Mute_Witness_FinalRating: 4.5 stars
Buy Link:
Amazon | All Romance | Amazon UK
Length: Novel


Sean and Austin seem to have the perfect life. They’ve taken steps to cement their new relationship by purchasing a new house so that Sean’s eight-year-old son, Jason, has a place with them. Then their perfect world is shattered when Sean’s ex-wife calls to say that Jason is missing.

When Jason shows up a few days later, horribly abused and incapable of speaking of the horrors he went through, Sean and Austin find people beginning to point fingers at them because in a small town where small minds perpetuate, only a gay man could have done such a horrific thing.

As Sean and Austin struggle to maintain their relationship with the innuendo and threats of Sean losing visitation, Sean makes a bold decision to save his son from the real villain who is much closer to home.

This is not a romance…repeat, this is NOT a romance. This story may feature a gay couple, but it is not a romance story. It contains subject matter that some readers may have issues with. These include child molestation, child abuse, and kidnapping.

Sean and Austin are the perfect couple. Though Sean is older than Austin, Austin is his perfect mate. They share the same interests, the same sense of humor, and a satisfying sex life. When they both take the day off of work to spend together, they are not expecting their glorious day together to turn into their worst nightmare. When Sean’s ex-wife, Shelley, calls to tell him Jason is missing, their world and their life together goes into a downward spiral. Starting with Austin being left out when it comes to searching for the missing child.

Shelley is still bitter over the fact that her husband came out as being gay – despite the fact that she has remarried. She fought hard in their divorce to minimize his visitations with their son. Sean never gave up, and worked hard to create a loving household for Jason to visit. While Shelley may have softened a bit when it comes to sharing parenting with Sean, she wants nothing to do with Austin. So when she calls Sean about Jason, she tells him that she doesn’t want Austin around.

Though their divorce pretty much killed any affection they had for one another, Sean and Shelley find themselves needing to cling to one another in the days that follow the kidnapping. During this time, Shelley finds herself realizing that Sean is not the monster she thought he was when he came out as being gay. So when Jason shows up beaten and sexually abused, Shelley finds herself defending Sean to those who are ready to convict him without any evidence. Then a second tragedy ensues when Shelley is involved in a serious car accident that leaves her incapable of caring for Jason. Sean and Austin find themselves, once again, on the outside looking in. Then Sean makes a bold decision, one that could land him in prison.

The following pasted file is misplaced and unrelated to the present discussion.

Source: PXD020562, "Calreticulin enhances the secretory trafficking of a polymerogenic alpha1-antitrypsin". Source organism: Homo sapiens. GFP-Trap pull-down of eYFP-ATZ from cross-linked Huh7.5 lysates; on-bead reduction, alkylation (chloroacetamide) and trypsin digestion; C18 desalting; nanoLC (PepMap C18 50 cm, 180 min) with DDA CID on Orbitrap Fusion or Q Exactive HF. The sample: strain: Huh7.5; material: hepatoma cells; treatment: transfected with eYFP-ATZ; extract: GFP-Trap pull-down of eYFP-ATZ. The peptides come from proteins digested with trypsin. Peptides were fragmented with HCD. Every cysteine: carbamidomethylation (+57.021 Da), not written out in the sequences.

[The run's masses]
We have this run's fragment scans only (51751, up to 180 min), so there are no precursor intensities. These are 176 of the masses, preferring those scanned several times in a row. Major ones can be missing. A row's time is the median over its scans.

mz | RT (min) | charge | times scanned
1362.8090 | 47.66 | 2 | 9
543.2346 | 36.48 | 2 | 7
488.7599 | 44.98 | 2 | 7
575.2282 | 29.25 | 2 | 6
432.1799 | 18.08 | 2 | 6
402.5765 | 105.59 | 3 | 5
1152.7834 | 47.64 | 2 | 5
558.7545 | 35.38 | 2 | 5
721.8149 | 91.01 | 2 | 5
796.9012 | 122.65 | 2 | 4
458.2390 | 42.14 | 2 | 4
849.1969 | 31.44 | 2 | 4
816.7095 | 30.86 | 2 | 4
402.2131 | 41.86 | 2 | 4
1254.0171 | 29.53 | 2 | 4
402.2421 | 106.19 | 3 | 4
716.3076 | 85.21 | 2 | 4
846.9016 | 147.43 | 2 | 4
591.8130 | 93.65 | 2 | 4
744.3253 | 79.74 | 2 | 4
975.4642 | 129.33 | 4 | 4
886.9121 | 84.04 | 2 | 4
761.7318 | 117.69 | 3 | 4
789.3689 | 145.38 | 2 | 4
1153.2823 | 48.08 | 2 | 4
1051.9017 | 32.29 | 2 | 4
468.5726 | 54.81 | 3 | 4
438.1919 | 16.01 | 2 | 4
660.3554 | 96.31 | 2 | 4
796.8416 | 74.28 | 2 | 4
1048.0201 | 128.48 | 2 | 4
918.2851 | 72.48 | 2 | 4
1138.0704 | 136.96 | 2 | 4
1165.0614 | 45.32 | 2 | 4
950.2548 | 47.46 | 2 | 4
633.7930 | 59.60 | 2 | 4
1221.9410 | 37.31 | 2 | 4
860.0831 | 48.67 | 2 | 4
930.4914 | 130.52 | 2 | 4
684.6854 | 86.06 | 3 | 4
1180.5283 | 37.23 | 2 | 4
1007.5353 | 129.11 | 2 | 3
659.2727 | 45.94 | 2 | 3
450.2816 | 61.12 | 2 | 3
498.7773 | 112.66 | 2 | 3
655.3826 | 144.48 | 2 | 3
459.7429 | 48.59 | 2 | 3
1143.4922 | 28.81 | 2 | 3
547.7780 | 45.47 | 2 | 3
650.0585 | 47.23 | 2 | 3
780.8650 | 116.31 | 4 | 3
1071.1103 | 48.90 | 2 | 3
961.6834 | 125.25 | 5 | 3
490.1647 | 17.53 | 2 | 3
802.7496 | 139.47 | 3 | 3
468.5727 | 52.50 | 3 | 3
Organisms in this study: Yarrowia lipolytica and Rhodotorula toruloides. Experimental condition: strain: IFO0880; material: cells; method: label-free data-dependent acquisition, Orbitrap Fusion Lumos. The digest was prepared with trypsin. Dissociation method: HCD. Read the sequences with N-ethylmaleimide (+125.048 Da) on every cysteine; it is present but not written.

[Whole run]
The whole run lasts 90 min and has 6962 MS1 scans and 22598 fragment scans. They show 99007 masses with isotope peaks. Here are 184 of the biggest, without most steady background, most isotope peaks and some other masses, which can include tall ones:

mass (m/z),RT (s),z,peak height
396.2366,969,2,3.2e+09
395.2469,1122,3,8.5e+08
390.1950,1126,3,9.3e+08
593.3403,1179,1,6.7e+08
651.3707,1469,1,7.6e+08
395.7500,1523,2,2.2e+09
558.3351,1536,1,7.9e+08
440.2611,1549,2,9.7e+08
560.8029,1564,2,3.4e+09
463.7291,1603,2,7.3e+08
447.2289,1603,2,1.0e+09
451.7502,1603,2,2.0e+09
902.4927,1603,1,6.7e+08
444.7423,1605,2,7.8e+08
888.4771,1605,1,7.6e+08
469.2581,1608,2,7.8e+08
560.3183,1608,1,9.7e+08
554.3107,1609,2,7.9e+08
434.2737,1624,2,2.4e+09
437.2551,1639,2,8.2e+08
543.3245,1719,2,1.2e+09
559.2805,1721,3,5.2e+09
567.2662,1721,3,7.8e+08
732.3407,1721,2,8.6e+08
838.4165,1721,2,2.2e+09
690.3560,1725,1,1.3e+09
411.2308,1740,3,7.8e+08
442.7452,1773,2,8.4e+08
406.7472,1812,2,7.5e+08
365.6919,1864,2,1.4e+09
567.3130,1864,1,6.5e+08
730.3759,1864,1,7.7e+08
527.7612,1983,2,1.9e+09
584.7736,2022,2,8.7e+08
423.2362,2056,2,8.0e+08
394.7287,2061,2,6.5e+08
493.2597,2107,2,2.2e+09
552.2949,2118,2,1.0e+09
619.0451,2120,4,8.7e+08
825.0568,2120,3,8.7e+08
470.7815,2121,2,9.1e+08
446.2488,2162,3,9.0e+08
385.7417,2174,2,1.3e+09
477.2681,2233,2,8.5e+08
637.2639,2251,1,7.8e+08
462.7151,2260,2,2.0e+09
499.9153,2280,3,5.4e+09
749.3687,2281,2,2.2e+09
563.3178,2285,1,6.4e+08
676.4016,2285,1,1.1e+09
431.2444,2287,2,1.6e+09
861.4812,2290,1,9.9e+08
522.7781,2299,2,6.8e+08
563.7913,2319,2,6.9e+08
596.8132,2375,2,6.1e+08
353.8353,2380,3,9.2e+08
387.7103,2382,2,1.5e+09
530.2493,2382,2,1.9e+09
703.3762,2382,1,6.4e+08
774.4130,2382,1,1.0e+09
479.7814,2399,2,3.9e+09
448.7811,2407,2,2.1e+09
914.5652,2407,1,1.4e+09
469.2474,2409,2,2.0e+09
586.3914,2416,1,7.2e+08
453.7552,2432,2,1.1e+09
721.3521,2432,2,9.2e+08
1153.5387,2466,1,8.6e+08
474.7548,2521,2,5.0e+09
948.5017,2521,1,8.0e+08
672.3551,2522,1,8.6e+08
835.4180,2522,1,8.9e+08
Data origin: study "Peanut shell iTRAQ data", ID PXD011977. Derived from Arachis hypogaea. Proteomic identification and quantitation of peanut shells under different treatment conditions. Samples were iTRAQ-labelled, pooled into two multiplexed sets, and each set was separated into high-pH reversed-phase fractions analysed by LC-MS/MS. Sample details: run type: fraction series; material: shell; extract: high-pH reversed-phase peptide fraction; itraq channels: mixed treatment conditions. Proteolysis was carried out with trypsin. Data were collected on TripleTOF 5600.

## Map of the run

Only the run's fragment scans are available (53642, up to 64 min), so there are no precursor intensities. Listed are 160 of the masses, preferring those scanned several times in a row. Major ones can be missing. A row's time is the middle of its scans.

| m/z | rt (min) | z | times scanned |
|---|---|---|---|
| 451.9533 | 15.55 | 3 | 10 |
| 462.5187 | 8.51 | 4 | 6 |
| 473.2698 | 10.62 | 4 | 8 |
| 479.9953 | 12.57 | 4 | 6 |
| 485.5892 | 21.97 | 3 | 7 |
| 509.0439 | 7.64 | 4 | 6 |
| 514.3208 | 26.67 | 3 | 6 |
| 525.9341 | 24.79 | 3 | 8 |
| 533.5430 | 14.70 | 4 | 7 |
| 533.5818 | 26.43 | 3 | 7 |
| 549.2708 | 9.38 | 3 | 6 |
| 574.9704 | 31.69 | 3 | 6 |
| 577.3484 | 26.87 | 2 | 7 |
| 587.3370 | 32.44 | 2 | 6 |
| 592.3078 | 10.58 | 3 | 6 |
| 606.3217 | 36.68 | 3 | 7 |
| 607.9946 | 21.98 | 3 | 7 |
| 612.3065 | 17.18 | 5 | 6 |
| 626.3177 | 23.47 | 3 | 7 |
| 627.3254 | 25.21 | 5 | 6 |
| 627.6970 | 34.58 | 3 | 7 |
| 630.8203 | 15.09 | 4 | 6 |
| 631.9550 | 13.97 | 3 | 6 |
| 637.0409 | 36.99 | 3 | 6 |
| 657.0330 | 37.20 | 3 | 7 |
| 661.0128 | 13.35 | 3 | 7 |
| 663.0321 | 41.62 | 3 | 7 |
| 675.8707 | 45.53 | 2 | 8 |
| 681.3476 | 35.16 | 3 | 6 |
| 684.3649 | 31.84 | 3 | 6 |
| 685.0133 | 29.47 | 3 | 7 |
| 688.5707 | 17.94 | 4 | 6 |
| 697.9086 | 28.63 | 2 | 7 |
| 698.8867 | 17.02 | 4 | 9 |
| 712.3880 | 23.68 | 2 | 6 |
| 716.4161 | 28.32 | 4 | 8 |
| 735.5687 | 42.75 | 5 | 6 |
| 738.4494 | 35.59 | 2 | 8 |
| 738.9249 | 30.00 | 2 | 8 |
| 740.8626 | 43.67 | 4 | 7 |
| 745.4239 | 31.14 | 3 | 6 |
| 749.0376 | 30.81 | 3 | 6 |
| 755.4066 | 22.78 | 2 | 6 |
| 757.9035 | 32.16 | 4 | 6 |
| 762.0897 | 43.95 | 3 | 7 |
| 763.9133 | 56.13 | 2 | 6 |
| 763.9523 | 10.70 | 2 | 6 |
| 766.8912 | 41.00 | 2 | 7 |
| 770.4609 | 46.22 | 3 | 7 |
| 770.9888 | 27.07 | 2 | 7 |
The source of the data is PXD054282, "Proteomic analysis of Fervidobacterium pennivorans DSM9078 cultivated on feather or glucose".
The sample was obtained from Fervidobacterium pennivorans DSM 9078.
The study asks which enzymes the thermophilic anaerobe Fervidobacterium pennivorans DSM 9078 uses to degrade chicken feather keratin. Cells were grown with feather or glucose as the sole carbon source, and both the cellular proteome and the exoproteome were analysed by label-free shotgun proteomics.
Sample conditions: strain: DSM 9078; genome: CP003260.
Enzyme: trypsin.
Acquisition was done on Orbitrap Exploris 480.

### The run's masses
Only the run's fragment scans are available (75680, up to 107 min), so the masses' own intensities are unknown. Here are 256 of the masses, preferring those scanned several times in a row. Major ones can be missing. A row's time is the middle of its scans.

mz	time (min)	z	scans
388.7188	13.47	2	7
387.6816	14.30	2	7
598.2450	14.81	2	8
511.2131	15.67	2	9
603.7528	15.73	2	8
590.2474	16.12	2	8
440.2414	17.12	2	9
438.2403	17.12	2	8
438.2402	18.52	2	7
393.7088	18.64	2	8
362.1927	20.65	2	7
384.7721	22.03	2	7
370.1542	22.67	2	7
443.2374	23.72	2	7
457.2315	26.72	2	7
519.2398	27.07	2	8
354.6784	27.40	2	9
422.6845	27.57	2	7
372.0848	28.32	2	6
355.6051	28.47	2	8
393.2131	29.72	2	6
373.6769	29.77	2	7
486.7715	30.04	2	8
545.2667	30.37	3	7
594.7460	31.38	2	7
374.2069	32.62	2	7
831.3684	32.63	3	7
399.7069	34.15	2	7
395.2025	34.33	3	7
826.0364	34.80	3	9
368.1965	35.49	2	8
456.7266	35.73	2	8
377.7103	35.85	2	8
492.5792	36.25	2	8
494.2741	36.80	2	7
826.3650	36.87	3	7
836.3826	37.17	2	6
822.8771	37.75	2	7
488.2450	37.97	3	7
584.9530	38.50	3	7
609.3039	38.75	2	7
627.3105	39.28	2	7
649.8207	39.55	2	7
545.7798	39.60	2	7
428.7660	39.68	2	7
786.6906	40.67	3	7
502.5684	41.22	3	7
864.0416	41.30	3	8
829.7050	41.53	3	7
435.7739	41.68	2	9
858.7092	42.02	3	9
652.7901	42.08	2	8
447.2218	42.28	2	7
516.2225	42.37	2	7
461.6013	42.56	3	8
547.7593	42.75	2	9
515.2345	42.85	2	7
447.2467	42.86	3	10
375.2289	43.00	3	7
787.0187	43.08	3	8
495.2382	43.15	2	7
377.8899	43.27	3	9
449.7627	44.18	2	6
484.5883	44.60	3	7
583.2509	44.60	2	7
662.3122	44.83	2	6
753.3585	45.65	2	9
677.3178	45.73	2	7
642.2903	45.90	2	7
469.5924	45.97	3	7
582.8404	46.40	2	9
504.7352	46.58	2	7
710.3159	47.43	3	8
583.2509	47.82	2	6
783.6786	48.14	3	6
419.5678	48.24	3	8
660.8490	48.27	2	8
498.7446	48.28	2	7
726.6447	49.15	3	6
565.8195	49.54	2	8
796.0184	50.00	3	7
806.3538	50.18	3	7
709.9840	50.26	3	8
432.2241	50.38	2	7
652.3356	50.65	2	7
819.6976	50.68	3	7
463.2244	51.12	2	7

While initially I didn’t like Shelley because she sought to exclude Austin from being with her son, I liked how she was willing to stand up for Sean and Austin when it really mattered. Her hurt and anger over her failed relationship with Sean seemed genuine.

What I especially liked about this story was that it wasn’t just “gay” people that the townspeople were quick to accuse. Junior Parsons, the man who found Jason, finds himself being accused of committing the horrendous acts upon the child – not only because he found the child, but because of who and what he was. At times, I found myself so angry at how he was being treated.

Another thing I really liked about this story was that the POV changed. So as a reader, I got to get inside the head of the different characters. This really helped me to empathize with Shelley, who I didn’t like at all in the beginning.

Unlike most stories where you don’t know who the villain is, in this book, we find out fairly quickly who is repsonsible and are able to get into his mind. On one hand, I was disappointed because I would have liked it to be a secret; on the other hand, the revelation of who the culprit was and watching him/her try to cover their tracks made for a much better story.

I have two complaints about this book. The first was the whole issue of 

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Sean kidnapping his own child to keep him safe from the villain and Shelley telling the police that she doesn’t want him arrested. While it made for a great story, it really doesn’t work like that in real life. Parental kidnapping is parental kidnapping. You break the law, there are consequences. While a judge may dismiss the charges based on the circumstances, the police don’t get a say in whether he is arrested or not. Once charged are brought against a subject, they have to be dismissed by a court of law. Most people wouldn’t see this as a problem, but for me, it’s all in the details.

The second complaint was that I would have liked to have seen something more between Austin and Sean at the end. I kind of felt that Austin just fell by the wayside in this story with everything going on, yet he is there at the end ready, willing, and able to forgive Sean for essentially abandoning him. So, for me, I would have liked to have seen an epilogue where Sean and Austin have dealt with the issue of Austin being less important to Sean than Jason. I know, this wasn’t a romance story, but still…I needed to know that Austin wasn’t the only one fighting for this relationship.

Overall, this was a great suspense story that will give you the chills! This is real life horror where the villain is hiding in plain sight. Great story, I highly recommend!

A review copy of this book was provided by DSP Publications.

Wendy sig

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